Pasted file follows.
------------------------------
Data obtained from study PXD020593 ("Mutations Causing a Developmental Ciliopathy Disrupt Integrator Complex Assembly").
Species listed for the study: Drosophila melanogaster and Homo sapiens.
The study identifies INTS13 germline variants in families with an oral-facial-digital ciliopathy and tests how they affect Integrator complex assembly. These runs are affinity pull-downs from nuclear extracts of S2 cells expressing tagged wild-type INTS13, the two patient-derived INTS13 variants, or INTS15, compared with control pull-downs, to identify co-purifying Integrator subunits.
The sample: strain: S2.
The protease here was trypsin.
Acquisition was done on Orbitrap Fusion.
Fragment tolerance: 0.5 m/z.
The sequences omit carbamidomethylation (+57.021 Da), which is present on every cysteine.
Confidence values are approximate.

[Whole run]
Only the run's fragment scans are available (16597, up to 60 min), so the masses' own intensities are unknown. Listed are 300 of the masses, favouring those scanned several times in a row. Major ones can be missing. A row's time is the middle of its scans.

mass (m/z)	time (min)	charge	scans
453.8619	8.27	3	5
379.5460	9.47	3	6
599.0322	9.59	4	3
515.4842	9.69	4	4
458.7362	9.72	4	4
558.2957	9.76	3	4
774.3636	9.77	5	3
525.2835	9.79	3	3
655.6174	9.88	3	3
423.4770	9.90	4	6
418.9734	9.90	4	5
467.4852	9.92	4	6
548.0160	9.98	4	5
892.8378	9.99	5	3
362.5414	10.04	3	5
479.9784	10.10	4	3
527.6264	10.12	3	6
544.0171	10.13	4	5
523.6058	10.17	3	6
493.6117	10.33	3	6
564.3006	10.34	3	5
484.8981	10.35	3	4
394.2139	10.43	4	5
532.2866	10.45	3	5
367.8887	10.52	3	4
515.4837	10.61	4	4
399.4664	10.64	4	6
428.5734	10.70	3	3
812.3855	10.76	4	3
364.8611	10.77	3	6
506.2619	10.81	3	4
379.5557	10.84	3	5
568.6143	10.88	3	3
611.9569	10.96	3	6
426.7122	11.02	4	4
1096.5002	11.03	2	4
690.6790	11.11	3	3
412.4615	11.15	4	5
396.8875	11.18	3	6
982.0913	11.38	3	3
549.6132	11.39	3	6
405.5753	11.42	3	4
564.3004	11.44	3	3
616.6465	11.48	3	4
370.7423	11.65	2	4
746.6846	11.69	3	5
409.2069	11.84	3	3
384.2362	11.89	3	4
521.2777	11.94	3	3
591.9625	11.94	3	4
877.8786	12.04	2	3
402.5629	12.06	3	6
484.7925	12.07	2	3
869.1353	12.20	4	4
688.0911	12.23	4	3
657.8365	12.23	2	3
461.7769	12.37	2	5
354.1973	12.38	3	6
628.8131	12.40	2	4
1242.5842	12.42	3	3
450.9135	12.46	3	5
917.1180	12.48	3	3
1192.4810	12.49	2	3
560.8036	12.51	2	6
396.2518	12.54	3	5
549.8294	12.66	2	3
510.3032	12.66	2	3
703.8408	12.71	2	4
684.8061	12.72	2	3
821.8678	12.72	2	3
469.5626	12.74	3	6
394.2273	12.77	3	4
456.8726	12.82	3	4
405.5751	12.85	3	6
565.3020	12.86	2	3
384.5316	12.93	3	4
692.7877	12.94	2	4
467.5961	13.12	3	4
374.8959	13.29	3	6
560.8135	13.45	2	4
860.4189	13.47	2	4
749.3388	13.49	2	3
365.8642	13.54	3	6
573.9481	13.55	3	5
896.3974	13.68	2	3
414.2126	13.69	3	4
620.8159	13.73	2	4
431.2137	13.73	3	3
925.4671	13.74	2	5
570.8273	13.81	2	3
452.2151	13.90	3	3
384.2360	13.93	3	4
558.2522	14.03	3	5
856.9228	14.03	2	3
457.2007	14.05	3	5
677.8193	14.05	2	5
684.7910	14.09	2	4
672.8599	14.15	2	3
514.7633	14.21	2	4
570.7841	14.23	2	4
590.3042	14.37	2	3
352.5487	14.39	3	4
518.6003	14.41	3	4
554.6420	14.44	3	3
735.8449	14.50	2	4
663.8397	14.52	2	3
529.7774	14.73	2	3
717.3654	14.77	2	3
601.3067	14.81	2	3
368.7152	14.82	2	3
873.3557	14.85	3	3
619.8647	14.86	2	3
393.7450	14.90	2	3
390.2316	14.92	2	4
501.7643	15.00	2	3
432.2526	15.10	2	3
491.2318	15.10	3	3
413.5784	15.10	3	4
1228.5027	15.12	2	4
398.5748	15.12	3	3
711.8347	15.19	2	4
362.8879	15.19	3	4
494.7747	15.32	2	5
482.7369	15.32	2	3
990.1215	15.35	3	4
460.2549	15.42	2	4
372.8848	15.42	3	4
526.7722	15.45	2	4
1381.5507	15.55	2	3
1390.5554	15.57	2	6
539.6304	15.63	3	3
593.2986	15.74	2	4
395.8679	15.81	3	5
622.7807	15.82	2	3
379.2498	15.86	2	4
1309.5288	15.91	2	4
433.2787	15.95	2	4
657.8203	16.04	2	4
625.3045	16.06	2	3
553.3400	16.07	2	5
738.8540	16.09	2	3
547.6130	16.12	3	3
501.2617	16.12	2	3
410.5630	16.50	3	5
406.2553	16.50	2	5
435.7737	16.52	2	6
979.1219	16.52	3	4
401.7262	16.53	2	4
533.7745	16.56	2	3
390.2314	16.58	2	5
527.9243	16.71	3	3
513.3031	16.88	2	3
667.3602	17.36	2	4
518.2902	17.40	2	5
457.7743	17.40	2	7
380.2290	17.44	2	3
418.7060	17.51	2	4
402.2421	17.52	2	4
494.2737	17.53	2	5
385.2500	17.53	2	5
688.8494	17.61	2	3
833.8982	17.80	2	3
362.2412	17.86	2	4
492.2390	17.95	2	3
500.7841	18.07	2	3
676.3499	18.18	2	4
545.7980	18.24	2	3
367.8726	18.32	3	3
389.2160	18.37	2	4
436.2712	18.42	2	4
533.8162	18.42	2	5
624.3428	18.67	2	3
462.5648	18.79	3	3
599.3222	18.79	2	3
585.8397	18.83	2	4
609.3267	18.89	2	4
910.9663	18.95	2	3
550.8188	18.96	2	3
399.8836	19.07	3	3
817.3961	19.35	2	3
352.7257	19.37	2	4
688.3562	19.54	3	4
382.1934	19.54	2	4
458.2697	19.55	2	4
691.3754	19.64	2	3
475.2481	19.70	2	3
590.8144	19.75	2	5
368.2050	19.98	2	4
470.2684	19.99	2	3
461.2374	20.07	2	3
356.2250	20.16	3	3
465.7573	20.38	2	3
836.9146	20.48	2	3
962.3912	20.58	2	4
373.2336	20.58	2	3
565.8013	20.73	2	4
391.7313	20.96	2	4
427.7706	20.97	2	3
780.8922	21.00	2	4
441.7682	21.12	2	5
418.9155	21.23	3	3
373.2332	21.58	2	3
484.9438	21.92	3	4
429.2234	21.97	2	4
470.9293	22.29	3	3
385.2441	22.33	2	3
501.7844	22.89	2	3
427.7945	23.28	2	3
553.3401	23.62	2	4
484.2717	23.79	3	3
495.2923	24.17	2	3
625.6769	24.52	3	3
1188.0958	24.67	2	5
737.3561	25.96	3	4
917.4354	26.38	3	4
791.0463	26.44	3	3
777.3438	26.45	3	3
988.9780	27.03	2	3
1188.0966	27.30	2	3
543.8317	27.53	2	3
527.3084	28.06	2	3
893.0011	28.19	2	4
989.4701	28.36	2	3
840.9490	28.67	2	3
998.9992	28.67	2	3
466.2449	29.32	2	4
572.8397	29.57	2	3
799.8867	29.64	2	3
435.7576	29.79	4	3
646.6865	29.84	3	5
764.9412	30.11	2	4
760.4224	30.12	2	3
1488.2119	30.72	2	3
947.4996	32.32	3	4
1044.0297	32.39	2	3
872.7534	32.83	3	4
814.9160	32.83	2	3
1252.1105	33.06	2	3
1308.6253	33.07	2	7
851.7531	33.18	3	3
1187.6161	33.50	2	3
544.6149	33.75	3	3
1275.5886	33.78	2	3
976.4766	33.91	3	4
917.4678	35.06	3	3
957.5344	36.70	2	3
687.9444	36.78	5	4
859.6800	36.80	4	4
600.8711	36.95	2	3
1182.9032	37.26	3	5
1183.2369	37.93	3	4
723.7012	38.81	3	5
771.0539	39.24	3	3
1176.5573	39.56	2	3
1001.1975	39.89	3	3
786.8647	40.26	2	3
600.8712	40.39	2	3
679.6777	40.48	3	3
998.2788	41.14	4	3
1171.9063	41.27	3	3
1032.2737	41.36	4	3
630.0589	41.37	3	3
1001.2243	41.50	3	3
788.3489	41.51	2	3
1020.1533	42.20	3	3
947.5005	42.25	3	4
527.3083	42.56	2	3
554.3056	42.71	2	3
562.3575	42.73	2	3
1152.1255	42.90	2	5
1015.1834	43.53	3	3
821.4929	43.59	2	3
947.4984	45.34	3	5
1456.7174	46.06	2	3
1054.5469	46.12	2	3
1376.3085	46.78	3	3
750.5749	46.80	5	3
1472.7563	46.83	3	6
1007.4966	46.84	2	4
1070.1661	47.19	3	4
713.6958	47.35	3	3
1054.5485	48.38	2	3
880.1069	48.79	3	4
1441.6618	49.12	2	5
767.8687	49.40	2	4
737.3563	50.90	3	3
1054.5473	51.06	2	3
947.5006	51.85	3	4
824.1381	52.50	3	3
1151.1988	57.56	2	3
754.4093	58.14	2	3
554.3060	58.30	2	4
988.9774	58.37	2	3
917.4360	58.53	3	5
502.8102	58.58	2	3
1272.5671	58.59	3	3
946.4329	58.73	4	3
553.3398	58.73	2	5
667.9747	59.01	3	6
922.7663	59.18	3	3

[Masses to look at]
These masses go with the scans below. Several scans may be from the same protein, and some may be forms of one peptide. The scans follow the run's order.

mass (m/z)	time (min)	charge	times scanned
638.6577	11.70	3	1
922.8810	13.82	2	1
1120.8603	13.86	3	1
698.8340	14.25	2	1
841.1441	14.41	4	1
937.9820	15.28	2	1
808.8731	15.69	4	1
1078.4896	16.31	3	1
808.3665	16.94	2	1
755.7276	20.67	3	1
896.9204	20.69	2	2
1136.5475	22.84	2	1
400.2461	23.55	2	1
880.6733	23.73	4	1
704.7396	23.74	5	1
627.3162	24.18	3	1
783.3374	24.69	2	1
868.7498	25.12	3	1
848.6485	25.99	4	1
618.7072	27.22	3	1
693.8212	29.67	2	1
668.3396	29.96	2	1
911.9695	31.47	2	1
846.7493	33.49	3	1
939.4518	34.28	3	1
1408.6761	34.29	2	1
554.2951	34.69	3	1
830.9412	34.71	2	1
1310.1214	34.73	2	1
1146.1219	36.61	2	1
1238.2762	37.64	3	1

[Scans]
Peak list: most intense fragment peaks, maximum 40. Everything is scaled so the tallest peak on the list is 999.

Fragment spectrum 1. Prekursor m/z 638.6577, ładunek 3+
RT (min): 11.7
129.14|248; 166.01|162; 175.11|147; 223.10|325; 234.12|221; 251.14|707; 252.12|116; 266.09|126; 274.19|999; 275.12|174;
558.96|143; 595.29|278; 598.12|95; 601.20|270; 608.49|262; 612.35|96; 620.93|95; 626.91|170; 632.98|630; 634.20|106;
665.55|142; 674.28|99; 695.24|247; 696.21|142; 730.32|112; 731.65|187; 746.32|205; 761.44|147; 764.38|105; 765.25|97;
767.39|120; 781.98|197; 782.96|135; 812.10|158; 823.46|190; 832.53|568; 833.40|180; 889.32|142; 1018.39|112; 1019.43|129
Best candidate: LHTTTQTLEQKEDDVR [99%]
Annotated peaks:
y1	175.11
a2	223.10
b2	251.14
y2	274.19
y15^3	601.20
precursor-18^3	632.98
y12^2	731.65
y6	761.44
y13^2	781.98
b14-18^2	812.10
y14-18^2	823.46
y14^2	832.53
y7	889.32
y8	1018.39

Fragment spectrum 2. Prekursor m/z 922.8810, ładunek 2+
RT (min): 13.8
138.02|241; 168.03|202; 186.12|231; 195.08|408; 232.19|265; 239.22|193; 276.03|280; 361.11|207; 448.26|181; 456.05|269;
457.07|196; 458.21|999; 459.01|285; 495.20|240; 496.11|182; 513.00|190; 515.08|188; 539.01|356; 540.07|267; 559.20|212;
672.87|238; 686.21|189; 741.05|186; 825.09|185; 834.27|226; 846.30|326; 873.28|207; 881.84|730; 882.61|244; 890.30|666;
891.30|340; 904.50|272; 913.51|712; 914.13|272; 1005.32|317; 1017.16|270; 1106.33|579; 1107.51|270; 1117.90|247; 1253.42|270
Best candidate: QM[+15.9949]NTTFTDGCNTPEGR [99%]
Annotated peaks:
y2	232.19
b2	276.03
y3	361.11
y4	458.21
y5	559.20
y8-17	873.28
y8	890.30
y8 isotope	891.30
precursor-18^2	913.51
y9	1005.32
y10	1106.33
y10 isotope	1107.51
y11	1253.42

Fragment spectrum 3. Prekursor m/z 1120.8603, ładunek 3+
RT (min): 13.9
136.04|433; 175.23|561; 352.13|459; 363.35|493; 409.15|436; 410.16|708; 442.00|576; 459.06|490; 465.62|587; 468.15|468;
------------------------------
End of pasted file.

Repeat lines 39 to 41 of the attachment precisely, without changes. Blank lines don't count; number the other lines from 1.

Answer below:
399.4664	10.64	4	6
428.5734	10.70	3	3
812.3855	10.76	4	3